BRISTOL, Tenn. – Kyle Busch dominated Saturday’s Nationwide Series race (March 19) at Bristol Motor Speedway, but Carl Edwards and Jimmie Johnson made him earn the victory and the weekend sweep in Sunday’s Sprint Cup Series race. Pulling away in the closing laps, Busch earned his second straight Bristol sweep, has won four of the last five Cup races at Bristol and has stood in victory lane in the last five NASCAR national series races at the track.
“It was a lot harder today, to be honest,” Busch said in victory lane. “Carl kept me honest there. I was making a couple mistakes, but nothing we couldn’t rebound from.”
“You just have to pace yourself sometimes and sometimes you got to go for it and go through the middle,” he added. “There were a couple lapped cars that kind of helped me a little bit and I just kind of gave way.”
With a string of cautions bunching up the field for a total of four restarts in the final 65 laps, Busch, Edwards and Johnson fought lap after lap for the top spot. Running the top of the track, Busch was able to hold off the charge from behind while navigating through traffic in the final 10 laps.
Edwards was able to get to the bumper of Busch, give him a shot, but not enough to move him. Instead of worrying about their previous history – both recent and in the past – Busch explained he was simply trying to drive away.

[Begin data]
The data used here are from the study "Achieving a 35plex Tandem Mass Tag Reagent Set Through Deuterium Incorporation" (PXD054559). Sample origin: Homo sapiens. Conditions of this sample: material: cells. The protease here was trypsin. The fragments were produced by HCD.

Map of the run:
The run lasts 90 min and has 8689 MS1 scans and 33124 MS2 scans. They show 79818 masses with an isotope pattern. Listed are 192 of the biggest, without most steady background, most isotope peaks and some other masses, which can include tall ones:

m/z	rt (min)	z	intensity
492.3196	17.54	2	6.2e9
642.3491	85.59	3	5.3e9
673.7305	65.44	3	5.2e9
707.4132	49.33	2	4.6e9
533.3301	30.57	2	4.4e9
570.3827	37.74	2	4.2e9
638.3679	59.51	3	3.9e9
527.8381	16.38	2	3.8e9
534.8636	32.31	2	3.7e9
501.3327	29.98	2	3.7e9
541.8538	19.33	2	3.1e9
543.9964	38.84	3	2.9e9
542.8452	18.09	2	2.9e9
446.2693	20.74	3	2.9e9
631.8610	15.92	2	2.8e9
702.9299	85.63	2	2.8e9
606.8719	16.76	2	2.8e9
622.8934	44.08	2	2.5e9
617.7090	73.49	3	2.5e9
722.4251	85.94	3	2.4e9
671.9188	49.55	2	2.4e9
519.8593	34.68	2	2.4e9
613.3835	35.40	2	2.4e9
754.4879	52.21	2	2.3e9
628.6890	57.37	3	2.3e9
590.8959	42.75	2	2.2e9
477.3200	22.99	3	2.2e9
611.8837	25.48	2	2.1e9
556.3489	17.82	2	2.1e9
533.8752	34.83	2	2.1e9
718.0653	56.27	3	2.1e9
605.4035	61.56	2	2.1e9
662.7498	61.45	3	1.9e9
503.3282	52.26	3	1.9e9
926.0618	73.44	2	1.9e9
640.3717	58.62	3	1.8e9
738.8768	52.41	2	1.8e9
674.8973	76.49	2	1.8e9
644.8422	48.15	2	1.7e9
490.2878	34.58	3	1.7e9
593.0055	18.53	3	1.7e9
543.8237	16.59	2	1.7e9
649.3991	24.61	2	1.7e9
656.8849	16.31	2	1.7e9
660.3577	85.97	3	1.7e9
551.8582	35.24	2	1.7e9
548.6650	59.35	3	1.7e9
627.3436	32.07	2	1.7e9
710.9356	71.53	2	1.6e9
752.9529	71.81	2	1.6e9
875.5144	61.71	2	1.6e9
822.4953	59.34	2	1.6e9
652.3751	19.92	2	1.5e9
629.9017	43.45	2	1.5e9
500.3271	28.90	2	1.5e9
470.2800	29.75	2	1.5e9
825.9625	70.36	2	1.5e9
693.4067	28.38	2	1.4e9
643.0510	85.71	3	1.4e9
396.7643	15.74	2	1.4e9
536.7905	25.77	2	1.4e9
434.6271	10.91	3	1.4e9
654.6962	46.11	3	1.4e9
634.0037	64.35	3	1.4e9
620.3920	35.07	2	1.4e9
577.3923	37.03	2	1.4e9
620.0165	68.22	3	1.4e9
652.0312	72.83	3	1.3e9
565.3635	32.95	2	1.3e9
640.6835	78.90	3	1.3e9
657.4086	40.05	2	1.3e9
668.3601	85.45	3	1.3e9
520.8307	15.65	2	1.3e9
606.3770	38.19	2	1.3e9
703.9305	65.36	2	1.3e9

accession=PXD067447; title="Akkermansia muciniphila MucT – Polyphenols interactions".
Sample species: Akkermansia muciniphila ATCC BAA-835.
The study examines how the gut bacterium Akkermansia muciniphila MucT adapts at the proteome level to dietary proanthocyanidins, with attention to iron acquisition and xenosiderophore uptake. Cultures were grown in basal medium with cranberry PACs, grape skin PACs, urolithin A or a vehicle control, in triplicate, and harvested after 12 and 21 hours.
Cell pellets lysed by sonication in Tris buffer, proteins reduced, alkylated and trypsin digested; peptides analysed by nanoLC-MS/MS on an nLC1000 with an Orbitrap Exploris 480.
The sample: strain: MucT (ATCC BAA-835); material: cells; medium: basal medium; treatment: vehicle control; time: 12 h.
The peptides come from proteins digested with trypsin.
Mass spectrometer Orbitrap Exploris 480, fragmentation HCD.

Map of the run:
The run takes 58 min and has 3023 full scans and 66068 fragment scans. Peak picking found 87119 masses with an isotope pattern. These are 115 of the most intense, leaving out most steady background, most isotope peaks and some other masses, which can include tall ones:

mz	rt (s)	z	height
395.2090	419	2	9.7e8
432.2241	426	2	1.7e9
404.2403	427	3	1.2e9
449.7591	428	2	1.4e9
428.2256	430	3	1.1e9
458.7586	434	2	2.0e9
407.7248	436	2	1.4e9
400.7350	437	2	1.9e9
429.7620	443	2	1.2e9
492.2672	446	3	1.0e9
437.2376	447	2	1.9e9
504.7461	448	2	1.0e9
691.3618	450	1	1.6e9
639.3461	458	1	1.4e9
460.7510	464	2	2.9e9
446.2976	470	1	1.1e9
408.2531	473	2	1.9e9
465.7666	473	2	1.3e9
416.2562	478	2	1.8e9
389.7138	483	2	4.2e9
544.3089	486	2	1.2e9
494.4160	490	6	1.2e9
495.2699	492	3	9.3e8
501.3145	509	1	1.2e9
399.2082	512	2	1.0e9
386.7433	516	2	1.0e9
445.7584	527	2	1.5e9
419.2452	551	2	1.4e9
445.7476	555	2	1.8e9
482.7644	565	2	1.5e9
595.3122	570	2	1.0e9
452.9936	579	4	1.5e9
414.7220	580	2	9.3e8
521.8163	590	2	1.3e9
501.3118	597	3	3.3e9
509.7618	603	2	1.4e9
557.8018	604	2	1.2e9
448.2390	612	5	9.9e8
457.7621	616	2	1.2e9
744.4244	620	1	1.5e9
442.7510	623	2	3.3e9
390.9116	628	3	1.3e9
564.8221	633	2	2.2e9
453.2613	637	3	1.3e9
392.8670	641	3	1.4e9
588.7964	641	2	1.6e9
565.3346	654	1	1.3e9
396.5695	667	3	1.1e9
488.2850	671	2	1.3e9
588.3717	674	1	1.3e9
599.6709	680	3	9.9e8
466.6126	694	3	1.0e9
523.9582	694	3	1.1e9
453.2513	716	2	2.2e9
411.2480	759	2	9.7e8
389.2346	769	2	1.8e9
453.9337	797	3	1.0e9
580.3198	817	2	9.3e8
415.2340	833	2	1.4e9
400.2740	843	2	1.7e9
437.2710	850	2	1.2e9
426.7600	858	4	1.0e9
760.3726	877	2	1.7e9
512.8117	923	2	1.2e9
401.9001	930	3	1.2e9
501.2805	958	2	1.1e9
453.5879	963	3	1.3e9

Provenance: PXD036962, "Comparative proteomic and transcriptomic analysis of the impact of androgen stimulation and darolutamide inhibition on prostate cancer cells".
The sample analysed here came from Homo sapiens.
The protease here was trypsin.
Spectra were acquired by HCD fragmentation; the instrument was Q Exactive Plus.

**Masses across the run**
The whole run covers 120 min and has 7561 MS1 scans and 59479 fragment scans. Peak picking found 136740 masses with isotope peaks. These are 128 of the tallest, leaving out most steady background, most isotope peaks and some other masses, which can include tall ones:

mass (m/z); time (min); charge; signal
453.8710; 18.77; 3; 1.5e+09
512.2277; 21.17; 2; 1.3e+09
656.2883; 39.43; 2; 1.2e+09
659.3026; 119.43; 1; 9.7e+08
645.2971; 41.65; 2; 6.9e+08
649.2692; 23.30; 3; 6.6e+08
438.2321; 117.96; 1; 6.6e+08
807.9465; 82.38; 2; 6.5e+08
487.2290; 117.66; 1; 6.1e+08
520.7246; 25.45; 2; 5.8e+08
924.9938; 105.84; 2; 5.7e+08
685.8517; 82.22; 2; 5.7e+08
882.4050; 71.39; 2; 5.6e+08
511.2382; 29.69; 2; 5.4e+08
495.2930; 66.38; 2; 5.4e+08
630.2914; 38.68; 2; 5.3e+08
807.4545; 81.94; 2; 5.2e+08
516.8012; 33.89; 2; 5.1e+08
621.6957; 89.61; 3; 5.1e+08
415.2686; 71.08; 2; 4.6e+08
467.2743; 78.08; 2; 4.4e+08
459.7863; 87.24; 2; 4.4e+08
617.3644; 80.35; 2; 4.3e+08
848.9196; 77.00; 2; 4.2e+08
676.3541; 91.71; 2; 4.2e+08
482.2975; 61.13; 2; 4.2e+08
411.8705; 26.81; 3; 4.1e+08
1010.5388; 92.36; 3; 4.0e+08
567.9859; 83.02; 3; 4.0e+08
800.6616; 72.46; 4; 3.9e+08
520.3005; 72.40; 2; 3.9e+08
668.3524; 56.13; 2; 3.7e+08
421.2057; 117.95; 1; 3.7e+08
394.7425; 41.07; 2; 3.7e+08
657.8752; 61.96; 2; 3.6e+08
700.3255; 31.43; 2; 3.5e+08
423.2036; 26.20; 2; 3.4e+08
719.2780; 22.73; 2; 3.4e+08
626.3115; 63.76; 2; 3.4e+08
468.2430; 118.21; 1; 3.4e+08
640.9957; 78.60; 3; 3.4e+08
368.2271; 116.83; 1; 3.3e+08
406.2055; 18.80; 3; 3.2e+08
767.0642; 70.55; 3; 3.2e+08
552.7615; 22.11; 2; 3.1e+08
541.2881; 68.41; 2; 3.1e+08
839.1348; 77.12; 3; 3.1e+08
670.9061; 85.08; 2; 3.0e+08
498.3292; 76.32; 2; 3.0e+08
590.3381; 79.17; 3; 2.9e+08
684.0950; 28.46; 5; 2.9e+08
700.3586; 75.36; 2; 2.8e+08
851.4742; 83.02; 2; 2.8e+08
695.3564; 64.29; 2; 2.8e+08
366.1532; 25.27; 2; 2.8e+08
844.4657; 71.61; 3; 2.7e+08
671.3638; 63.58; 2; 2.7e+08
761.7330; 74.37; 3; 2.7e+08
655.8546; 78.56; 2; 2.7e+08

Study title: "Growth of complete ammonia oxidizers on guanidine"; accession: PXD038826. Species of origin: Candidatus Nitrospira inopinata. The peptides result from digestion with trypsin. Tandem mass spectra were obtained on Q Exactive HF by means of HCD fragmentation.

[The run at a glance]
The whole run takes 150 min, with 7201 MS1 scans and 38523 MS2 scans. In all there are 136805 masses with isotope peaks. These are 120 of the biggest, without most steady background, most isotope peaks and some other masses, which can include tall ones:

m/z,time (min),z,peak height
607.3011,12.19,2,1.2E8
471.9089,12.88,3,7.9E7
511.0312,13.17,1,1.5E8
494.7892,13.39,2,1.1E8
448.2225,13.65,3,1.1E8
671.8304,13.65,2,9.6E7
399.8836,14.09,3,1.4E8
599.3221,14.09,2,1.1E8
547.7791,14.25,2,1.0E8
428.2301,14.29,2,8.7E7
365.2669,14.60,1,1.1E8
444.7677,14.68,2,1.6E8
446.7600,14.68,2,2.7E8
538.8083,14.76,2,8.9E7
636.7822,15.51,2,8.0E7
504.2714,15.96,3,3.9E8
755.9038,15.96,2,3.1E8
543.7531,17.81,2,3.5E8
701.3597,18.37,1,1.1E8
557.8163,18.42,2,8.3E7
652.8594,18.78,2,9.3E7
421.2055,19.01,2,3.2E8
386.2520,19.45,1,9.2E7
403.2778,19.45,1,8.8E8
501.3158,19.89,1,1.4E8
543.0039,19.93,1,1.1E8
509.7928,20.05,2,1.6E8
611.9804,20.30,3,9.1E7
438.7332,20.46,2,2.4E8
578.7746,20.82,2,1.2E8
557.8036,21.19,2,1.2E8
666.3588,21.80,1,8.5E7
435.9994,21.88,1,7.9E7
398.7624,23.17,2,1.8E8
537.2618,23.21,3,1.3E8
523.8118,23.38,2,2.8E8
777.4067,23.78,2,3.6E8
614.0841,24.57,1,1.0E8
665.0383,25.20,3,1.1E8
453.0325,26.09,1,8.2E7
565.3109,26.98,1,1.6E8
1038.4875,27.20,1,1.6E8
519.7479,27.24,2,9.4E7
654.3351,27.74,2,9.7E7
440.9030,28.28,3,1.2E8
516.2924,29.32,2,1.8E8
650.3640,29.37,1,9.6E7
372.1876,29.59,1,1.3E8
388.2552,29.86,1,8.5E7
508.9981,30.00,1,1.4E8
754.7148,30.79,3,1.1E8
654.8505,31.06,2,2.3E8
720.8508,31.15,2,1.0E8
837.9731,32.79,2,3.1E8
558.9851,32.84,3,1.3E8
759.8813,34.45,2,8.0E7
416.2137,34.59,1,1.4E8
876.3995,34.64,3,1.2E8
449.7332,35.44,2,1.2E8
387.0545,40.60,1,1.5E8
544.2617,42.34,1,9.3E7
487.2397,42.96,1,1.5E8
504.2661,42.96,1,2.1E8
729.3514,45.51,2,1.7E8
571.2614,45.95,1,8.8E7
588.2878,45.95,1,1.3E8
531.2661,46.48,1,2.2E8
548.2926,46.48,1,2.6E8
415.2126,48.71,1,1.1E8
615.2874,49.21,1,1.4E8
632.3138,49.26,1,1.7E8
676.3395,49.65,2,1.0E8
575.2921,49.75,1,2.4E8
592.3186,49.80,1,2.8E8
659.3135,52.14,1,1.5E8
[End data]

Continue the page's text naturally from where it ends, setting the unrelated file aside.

“Carl tried to make it interesting,” Busch said. “Gave me a little bit of a shot there. Kept it straight somehow this year. Didn’t have any fall back from 2008.”
“I told him after Phoenix I still owe him one. But I’ll save it up,” said Edwards. “But, I was just talking to Jimmie on the way over here. We were running so hard at that point in the run, I don’t know that you could really bump a guy and just move him. You might cause a big wreck, might wreck yourself. Jimmie was right behind us.”
Coming home second, Edwards earned his third top-two finish in four races and moved into second in the standings, one point behind Kurt Busch.
“It’s no fun to run second,” he said. “When I look at the big picture, the fact that I’m sitting here frustrated about a second place, one or two points out of the points lead, that’s a huge jump from a year ago.”
Leading a race-high 164 laps, it appeared Johnson’s No. 48 Chevrolet was the class of the field for much of the race, but that all changed on the final stop of the day on Lap 430. Johnson led Busch, Kevin Harvick, Edwards, Greg Biffle and the rest of the lead lap cars to pit road under caution. On the stop, one of Johnson’s crew members slipped, slowing the stop down. While Johnson entered the pits first he would leave fourth, as it was Busch’s Joe Gibbs Racing pit crew that sent the No. 18 car off pit road with the lead.
With control of the restart on the outside line, Busch was able to get a great run on each restart as Edwards and Johnson were able to look to the inside, but nothing more.
“We didn’t get off pit road first and I really think that is where the race was done at that point especially with Kyle,” Johnson said. “He knows how to control the starts, he knows how to take advantage of a clean race track, restarts well. He really had control from that point on and it was the rest of us racing for second, third and fourth.”